As members of S.H.I.R.T., the Stephenson High International Robotics Team, they design, build and program robots to compete against schools around the county.
Yuri said he grew up as a Lego baby.
“When I was 5, I had a set of 300 pieces and I made my mom stay up with me all night putting it together,” said the 17-year-old who lives in Lithonia.
Over the years, Yuri’s interest in the building blocks evolved into a love for complex systems and technical design. He joined the robotics club in the 10th grade after taking an engineering course at Stephenson.
The club now has three members – Yuri, Simisola, and Grant Carter, who is 15.
S.H.I.R.T. is part of a league of DeKalb middle and high school teams that compete at events hosted by Vex Robotics, a provider of robotics design systems for classrooms.
Vex League members compete in matches over a three-month season, between November and February.
Competition challenges vary annually. During the 2012-2013 competitions, teams demonstrate a robot that is able to grasp bean bags, then place them at various positions for different point values.
S.H.I.R.T.’s current creation is a four-motor powered arm with a dual-motor drive train, a total of four high-strength motors and four low-strength motors, and an arm powered by three gears wrapped in tank treads that spins to swallow up sacks into a metal tray.
S.H.I.R.T. topped out at 37 points during its Jan. 16 match, which ranked it sixth among DeKalb’s 47 teams. Simisola said that it was gratifying to see his design come to life.
“I like programming and software, and things that are really meticulous,” he said.
He plans to study electrical engineering at Southern Polytechnic State University in Marietta and hopes to work for a company like IBM or Google.
“To get into companies like that, you have to have a certain standard. And I strive to reach that standard,” he said. “I don’t want to be ordinary or average because it makes me feel like I’m going to be stuck with regular problems that everybody else is stuck with.”
Yuri said he wants to become a mechanical engineer at Lockheed Martin or BMW.
Both seniors are worried about the future of their club next year.
Over the past four months, the club struggled when adviser Garry Brown fell ill in late October and has been on medical leave of absence.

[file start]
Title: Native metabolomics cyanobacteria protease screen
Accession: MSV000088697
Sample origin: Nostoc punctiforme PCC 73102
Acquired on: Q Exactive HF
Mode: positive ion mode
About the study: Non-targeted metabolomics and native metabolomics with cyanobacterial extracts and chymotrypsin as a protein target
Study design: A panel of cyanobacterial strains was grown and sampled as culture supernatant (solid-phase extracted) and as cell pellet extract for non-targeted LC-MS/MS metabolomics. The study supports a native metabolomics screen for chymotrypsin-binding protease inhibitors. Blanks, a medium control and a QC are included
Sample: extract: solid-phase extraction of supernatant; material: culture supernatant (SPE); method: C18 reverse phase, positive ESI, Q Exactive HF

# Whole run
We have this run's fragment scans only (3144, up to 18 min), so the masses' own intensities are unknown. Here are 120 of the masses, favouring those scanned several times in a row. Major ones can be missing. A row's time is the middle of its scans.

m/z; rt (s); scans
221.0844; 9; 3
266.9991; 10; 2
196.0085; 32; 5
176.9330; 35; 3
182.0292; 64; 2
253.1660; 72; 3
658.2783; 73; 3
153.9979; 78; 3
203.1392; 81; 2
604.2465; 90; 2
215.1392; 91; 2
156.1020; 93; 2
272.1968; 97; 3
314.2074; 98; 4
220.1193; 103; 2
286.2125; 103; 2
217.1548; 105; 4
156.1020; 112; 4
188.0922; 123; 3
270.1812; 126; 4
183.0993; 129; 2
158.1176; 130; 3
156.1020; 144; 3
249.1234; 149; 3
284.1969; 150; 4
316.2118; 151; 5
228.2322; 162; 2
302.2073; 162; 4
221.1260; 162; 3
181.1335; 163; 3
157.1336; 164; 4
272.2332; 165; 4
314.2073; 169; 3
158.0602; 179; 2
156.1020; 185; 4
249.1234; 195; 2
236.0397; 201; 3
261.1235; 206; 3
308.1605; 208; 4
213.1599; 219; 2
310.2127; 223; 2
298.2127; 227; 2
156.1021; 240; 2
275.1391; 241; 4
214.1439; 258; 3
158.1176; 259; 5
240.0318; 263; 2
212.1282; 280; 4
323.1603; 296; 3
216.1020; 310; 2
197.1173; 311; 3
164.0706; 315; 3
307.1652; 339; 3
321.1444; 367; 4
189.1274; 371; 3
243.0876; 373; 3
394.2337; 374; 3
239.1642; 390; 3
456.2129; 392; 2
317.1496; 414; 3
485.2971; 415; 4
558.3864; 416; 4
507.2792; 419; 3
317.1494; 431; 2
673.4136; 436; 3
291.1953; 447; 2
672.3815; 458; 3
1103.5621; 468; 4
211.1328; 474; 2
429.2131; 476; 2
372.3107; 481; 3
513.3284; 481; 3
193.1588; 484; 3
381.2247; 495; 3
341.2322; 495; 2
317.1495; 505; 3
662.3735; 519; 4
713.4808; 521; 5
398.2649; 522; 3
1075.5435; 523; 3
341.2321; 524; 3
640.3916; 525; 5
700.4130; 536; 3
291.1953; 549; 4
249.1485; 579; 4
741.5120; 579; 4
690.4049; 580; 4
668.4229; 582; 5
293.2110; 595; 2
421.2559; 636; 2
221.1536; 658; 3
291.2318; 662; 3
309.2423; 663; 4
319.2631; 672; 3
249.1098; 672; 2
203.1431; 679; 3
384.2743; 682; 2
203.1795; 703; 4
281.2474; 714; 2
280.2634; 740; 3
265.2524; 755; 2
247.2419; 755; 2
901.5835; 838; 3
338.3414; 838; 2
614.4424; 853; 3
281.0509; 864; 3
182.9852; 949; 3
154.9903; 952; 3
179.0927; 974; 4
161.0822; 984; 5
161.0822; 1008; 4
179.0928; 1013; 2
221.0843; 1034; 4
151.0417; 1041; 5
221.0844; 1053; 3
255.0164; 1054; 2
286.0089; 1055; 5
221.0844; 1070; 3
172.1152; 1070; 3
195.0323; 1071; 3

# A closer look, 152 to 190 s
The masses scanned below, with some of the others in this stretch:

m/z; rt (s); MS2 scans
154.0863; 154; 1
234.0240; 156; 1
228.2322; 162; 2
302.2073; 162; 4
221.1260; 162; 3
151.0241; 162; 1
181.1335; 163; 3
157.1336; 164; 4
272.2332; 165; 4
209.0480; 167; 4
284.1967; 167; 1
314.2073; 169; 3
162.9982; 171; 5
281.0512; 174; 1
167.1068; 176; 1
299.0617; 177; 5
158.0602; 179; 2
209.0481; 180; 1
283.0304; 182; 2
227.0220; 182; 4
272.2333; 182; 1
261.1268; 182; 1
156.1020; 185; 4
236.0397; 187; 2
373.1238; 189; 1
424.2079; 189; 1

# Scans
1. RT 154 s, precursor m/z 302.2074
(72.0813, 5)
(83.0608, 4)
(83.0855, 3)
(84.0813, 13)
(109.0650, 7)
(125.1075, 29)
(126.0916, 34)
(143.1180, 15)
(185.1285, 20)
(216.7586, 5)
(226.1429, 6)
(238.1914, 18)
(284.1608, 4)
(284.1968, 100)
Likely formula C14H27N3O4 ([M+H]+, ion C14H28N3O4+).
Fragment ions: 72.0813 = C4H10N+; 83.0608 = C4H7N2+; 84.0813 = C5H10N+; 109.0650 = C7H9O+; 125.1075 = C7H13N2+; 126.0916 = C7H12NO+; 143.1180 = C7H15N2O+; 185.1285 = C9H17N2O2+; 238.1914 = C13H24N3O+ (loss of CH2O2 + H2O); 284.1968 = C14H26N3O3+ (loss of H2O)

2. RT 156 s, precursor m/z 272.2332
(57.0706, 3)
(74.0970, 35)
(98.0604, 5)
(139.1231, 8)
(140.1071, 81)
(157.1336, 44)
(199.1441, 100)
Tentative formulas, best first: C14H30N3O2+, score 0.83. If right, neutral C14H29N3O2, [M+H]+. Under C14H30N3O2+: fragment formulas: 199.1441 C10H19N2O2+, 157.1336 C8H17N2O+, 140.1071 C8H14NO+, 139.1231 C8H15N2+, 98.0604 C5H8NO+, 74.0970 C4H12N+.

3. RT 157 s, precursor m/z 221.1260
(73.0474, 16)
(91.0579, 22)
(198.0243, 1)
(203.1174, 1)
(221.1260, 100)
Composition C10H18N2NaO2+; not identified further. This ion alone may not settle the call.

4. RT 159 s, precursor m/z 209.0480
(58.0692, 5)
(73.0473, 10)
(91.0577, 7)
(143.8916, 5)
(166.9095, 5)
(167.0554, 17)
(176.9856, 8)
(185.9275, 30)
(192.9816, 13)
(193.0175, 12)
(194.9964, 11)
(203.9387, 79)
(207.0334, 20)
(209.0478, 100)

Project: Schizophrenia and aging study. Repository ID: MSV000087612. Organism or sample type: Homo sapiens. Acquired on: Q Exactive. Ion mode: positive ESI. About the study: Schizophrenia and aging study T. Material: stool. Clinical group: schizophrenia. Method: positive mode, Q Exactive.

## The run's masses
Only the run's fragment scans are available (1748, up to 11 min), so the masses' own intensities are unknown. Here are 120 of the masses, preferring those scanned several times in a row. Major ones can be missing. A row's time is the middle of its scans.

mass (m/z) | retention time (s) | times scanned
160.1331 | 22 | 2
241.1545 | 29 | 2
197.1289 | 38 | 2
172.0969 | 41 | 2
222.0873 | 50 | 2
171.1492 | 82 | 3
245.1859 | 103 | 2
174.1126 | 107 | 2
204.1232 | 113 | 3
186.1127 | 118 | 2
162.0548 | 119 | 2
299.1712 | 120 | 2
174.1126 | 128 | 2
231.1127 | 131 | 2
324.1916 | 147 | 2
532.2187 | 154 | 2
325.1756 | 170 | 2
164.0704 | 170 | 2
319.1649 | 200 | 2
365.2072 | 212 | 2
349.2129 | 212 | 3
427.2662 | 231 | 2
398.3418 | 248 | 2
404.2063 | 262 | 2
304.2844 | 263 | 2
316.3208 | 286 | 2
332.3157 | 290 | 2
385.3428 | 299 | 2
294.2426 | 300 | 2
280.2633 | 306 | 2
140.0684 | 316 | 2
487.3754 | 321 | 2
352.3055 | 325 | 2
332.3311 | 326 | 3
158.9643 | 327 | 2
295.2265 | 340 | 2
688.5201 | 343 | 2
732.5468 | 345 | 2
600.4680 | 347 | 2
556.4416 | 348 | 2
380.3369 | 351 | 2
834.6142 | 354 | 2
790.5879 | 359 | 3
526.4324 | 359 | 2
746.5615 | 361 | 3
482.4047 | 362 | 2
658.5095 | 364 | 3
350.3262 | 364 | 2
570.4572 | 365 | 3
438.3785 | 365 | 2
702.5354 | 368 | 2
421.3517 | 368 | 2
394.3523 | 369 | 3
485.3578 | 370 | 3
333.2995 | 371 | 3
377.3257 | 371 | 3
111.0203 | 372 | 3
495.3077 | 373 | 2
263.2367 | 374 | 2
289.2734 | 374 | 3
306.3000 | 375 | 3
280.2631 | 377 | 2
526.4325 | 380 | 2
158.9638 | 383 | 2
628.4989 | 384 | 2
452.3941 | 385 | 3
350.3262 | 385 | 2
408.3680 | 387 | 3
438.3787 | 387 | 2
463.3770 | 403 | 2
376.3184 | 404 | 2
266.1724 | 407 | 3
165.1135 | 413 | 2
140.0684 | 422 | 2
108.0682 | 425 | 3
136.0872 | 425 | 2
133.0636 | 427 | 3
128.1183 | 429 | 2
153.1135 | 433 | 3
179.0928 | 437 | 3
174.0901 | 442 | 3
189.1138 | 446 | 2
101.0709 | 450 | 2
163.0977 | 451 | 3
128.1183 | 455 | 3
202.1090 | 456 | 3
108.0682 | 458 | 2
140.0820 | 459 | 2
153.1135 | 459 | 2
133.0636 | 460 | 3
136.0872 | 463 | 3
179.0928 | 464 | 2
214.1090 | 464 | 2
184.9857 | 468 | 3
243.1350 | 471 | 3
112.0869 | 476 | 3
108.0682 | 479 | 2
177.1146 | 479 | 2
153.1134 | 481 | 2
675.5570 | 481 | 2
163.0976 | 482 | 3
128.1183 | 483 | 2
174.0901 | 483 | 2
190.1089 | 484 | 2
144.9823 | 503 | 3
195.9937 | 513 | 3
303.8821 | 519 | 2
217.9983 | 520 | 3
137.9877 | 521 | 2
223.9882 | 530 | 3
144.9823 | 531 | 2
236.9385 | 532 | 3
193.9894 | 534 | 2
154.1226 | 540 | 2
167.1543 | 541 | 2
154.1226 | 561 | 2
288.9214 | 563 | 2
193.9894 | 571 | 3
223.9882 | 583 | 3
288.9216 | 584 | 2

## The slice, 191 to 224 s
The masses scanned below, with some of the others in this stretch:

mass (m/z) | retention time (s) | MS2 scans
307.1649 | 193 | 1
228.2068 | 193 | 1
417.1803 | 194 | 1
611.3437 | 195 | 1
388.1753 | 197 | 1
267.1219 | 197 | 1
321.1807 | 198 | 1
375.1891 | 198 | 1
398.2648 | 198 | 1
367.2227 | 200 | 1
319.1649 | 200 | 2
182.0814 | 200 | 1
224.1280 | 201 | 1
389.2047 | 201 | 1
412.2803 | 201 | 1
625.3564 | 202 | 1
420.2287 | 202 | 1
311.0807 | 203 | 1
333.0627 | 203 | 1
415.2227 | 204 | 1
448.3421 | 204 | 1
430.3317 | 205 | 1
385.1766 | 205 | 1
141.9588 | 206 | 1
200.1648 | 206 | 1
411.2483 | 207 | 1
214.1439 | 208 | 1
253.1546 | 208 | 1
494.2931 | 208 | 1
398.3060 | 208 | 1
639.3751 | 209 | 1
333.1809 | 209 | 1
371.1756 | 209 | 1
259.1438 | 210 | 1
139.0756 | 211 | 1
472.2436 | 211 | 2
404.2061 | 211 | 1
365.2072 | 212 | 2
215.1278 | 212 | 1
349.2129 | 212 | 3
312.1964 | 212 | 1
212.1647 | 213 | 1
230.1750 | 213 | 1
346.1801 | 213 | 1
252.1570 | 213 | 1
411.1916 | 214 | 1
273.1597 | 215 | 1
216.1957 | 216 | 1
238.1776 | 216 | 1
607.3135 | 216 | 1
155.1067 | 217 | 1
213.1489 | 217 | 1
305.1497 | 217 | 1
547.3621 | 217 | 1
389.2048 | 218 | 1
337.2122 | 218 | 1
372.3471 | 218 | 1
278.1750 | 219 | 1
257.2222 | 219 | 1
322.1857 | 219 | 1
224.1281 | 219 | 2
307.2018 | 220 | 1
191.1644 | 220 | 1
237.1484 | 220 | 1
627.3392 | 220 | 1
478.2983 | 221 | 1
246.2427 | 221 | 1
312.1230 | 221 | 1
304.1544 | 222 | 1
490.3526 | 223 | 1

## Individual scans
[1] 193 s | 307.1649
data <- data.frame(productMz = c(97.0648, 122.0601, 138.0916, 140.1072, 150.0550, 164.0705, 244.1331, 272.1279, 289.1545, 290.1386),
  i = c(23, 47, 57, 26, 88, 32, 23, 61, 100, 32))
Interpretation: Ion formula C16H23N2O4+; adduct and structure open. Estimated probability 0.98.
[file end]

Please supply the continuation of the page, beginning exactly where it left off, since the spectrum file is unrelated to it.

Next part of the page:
“We missed probably like four or five events that we actually qualified for and could have gone to but couldn’t because we didn’t have a chaperon,” Simisola said.
After the two seniors graduate in May, only one member will remain to continue representing the school in competitions. S.H.I.R.T. members have to be engineering students who complete a required class. With the school’s lone engineering teacher on medical leave, there are no students in the pipeline to join the club.
“I try to teach him in the best way possible because there’s a chance that the robotics team might not even be here next year,” Yuri said.
Simisola said if it’s a club of one, the school is going to shut it down.
“He can’t do it by himself, whether he wants to or not,” he said.
After attending a districtwide technology fair last year and seeing S.H.I.R.T. in action, the South DeKalb Rotary Club stepped in to try to help prevent that from happening.
The club donated $1,000 to the robotics club in 2012 and gave $450 in January.
Club treasurer William Murrain said it’s important to be supportive.
“We want to encourage our young people to become more involved with science and technology and the careers of today and tomorrow,” Murrain said.
In an effort to recruit more members, Yuri and Simisola are encouraging fellow students to pursue an interest in STEM.
“You always want to get yourself diverse with everything because in the future, jobs are so threatened with this economy you always need to have a backup,” Simisola said, “The person who knows about robotics could become the next millionaire who created a ground-breaking medical invention.”
The students plan to return to Stephenson during their summers and college breaks to help the team prepare for competitions.
“Something like this … you can’t buy this with money,” Simisola said. “The knowledge that you get from building things like that is priceless. Losing things like this is like losing parts that can make your school better.”